sudo sysctl vfs.zfs.resilver_delay=0 sudo sysctl vfs.zfs.scrub_delay=0
These tunables reduce the wait time between each resilver and scrub IO operation. Client performance was somewhat degraded but getting my pool back into pristine condition was more important.
Thanks to Calomel.org for these tips. I was having network performance issues and my throughput more than doubled now!
# Default is fine for most networks. You may want to increase to 4MB if the # upload bandwidth is greater the 30Mbit. For 10GE hosts set to at least 16MB # as well as to increase the TCP window size to 65535 and window scale to 9. # For 10GE hosts with RTT over 100ms you will need to set a buffer of 150MB and # a wscale of 12. Default of "2097152 = 2*1024*1024" is fine for 1Gbit, FIOS # or slower. # network: 1 Gbit maxsockbuf: 2MB wsize: 6 2^6*65KB = 4MB (default) # network: 1 Gbit maxsockbuf: 4MB wsize: 7 2^7*65KB = 8MB (FIOS 150/65) # network: 10 Gbit maxsockbuf: 16MB wsize: 9 2^9*65KB = 32MB # network: 40 Gbit maxsockbuf: 150MB wsize: 12 2^12*65KB = 260MB # network: 100 Gbit maxsockbuf: 600MB wsize: 14 2^14*65KB = 1064MB kern.ipc.maxsockbuf=4194304 # (default 2097152) # set auto tuning maximums to the same value as the kern.ipc.maxsockbuf above. # Use at least 16MB for 10GE hosts with RTT of less then 100ms. For 10GE hosts # with RTT of greater then 100ms set buf_max to 150MB. The default of # "2097152" is fine for most networks. net.inet.tcp.sendbuf_max=4194304 # (default 2097152) net.inet.tcp.recvbuf_max=4194304 # (default 2097152)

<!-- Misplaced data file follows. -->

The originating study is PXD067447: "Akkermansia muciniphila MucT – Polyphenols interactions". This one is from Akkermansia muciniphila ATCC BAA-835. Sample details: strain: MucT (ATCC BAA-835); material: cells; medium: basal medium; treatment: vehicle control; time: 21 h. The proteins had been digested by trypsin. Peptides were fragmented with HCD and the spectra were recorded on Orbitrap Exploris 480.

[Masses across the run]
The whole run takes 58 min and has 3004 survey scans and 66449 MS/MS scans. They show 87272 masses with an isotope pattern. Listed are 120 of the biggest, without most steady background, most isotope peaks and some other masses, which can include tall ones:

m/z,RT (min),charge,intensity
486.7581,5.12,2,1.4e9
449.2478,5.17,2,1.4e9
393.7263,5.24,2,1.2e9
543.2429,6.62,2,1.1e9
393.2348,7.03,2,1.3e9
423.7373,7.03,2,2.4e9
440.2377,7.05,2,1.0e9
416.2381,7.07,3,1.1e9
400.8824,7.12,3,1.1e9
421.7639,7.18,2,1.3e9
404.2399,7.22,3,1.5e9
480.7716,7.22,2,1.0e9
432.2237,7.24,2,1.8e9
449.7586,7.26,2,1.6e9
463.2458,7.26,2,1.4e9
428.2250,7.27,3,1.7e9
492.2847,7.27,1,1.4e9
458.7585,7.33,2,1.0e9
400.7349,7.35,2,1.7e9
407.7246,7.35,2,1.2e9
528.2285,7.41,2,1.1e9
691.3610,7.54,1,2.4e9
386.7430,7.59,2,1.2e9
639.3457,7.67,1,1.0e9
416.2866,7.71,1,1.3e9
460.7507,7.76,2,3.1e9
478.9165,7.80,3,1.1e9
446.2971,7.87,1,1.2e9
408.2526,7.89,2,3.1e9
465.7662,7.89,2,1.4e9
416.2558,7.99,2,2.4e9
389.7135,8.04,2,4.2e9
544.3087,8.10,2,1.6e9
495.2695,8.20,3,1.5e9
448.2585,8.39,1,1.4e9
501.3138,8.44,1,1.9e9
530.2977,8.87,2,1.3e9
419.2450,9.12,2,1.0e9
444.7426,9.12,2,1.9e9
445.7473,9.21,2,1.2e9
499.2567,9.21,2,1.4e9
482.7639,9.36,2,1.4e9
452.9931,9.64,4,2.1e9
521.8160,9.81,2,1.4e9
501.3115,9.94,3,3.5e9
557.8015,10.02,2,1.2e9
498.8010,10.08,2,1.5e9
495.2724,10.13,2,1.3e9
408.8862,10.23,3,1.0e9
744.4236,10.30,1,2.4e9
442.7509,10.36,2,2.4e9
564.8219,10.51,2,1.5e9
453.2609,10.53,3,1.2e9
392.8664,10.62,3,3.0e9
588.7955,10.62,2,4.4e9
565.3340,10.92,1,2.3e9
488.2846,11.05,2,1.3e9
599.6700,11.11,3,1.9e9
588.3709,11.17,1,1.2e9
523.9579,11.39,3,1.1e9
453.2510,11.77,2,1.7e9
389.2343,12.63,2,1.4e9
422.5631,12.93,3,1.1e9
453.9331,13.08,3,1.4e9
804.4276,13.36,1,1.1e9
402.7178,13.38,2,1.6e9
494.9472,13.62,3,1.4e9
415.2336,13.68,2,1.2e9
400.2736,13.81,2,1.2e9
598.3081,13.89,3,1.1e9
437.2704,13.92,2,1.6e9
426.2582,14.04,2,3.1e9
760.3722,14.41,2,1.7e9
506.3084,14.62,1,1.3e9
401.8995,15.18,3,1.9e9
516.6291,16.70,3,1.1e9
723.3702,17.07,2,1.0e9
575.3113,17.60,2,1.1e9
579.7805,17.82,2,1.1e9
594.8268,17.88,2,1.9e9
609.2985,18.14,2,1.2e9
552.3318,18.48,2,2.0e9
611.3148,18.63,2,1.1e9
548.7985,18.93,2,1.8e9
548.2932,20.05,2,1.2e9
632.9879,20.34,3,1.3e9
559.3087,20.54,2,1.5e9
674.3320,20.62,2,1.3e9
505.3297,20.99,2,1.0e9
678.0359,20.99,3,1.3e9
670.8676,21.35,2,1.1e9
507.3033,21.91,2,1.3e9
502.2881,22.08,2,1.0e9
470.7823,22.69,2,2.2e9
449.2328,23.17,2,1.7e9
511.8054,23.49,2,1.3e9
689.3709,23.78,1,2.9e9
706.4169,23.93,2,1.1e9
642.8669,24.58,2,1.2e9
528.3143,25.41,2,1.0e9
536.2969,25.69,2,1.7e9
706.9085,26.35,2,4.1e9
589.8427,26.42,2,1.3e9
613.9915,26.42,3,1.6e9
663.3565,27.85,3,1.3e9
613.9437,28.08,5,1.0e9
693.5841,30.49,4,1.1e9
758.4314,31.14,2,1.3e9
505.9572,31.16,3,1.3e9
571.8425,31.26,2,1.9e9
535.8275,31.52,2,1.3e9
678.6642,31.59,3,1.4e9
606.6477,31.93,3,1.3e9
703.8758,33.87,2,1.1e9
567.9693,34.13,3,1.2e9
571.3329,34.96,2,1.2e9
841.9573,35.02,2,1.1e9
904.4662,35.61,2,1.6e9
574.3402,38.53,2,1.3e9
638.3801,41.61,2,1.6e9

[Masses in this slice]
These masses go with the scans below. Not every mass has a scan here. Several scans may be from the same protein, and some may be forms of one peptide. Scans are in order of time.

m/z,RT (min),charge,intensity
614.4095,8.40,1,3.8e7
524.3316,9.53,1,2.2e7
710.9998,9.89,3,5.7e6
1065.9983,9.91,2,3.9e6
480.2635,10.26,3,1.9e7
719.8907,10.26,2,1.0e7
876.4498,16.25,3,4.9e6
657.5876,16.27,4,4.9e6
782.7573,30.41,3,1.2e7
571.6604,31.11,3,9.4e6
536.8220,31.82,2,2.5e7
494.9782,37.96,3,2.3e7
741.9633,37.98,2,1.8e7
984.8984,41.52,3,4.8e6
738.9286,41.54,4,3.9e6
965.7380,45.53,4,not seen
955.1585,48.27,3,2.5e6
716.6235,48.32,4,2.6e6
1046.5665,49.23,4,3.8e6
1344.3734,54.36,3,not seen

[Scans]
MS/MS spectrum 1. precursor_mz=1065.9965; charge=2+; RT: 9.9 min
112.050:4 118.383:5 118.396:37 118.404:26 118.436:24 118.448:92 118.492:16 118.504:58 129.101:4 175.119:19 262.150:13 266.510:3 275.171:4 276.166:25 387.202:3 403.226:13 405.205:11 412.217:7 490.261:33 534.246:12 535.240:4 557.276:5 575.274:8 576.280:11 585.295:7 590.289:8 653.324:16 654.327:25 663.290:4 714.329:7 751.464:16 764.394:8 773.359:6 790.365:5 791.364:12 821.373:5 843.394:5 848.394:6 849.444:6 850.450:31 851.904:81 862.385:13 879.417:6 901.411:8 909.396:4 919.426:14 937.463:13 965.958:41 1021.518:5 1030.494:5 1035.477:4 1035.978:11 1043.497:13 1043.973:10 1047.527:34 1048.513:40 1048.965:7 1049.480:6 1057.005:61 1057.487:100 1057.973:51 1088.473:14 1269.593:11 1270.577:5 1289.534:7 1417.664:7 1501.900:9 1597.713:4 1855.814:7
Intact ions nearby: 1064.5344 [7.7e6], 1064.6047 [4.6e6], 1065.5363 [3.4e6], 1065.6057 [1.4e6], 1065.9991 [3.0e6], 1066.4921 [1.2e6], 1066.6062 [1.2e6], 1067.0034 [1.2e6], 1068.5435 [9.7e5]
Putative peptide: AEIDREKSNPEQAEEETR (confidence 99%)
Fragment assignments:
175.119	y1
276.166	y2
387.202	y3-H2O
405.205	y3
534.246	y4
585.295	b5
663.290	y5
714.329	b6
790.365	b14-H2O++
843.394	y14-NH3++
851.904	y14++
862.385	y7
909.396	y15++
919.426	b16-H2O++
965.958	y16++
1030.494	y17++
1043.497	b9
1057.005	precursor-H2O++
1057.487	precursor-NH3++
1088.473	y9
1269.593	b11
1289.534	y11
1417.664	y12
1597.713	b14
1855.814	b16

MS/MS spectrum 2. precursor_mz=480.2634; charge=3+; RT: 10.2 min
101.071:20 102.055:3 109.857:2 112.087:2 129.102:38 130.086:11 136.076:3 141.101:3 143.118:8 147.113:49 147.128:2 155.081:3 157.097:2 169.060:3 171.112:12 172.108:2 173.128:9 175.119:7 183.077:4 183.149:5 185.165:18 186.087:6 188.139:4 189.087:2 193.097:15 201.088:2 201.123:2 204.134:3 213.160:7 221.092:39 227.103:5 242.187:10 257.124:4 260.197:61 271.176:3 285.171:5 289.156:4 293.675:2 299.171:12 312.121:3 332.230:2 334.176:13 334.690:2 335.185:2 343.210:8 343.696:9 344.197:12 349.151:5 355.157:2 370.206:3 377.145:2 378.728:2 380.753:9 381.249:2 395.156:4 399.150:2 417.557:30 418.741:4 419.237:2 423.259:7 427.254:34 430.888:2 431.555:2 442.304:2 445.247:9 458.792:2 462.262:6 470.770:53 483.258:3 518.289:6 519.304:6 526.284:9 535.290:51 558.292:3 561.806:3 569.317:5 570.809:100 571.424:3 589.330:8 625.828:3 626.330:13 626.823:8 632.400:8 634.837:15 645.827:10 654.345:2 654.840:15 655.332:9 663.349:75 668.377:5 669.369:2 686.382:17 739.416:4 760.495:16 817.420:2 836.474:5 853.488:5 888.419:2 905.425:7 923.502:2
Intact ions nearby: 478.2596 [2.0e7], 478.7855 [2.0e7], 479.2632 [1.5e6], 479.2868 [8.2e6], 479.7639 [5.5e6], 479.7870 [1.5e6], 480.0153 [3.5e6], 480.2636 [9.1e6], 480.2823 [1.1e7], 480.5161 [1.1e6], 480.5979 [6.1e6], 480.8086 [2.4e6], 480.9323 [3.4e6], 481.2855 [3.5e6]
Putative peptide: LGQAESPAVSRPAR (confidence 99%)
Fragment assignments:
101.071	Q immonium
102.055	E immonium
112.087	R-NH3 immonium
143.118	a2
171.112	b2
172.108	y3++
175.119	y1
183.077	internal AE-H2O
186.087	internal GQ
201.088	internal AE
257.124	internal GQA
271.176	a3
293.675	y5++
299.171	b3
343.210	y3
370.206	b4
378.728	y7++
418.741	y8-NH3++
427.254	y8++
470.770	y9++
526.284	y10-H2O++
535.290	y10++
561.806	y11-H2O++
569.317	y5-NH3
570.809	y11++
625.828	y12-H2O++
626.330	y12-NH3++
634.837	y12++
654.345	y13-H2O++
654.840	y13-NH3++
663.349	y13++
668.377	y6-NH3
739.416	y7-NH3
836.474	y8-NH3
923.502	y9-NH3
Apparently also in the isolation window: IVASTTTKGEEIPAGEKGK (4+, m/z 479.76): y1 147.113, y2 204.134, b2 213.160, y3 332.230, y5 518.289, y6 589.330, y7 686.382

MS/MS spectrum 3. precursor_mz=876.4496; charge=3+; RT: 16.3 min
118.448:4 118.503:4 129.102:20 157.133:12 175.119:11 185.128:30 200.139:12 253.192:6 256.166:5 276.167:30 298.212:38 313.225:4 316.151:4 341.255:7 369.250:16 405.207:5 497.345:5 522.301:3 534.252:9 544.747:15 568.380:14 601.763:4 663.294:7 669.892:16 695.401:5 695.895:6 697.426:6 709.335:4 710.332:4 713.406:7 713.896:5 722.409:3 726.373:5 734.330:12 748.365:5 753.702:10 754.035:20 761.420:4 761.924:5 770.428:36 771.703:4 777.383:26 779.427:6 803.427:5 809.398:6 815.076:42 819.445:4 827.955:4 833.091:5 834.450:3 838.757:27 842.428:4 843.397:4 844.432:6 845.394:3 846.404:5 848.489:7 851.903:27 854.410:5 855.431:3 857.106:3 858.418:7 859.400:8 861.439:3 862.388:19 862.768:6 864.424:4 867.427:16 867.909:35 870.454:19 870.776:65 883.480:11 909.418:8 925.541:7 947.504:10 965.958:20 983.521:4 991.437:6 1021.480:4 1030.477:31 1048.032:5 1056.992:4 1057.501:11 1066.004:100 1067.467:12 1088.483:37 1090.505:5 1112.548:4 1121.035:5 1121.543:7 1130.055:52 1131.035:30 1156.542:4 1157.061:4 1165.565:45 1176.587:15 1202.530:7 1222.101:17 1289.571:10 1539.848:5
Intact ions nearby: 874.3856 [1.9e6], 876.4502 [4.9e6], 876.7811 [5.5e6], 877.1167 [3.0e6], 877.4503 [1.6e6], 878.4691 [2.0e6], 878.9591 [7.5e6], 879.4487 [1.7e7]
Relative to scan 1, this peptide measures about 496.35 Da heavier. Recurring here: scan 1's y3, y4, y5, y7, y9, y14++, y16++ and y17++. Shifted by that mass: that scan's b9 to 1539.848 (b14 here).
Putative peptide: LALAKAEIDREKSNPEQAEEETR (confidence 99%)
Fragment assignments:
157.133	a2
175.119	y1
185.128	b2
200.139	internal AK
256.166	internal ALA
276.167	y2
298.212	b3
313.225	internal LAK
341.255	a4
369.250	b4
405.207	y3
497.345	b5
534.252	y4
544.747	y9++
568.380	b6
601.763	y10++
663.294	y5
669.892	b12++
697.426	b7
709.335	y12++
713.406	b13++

It has been a long time since my last post. My boxes have been working fine so far and up until yesterday I had not noticed any issues. After updating JAVA on my machine I started to get errors concerning invalid certificates. I had previously installed new proper certs on my box so that might have been the cause.
Regarding my certs: I use the built in tools on pfSense to generate and manage all certs that I use on testing units. There I have a Root Certificate Authority setup and its cert is installed on the machines I use to debug my test installations (to avoid paying for temporary and easily disposable certs). On it I had created a server cert for my Proxmox testing node and had it installed a long time ago.
Looking for solutions I came across a post on how installing a intermediate certificate authority on the proxmox node could solve this and here is how I did it:
First I backed up all my old certs:
mv /etc/pve/pve-root-ca.pem /etc/pve/pve-root-ca.pem.bak mv /etc/pve/pve-www.key /etc/pve/pve-www.key.bak mv /etc/pve/priv/pve-root-ca.key /etc/pve/priv/pve-root-ca.key.bak mv /etc/pve/priv/pve-root-ca.srl /etc/pve/priv/pve-root-ca.srl.bak mv /etc/pve/local/pve-ssl.key /etc/pve/local/pve-ssl.key.bak mv /etc/pve/local/pve-ssl.pem /etc/pve/local/pve-ssl.pem.bak
Then I regenerated them and restarted all
pvecm updatecerts --force service pvedaemon restart service pveproxy restart
I proceeded creating a new Intermediate Certificate Authority and a Server Certificate on my pfSense going on
System > Cert Manager > CA > Add. Filled in the details and then
Cert Manager > Certificate > Add and selected the previously intermediate cert authority. Downloaded the server key and cert and the authority cert.
Here came the tricky part:
Restarted the services again and tested:
service pvedaemon restart service pveproxy restart
All working fine now!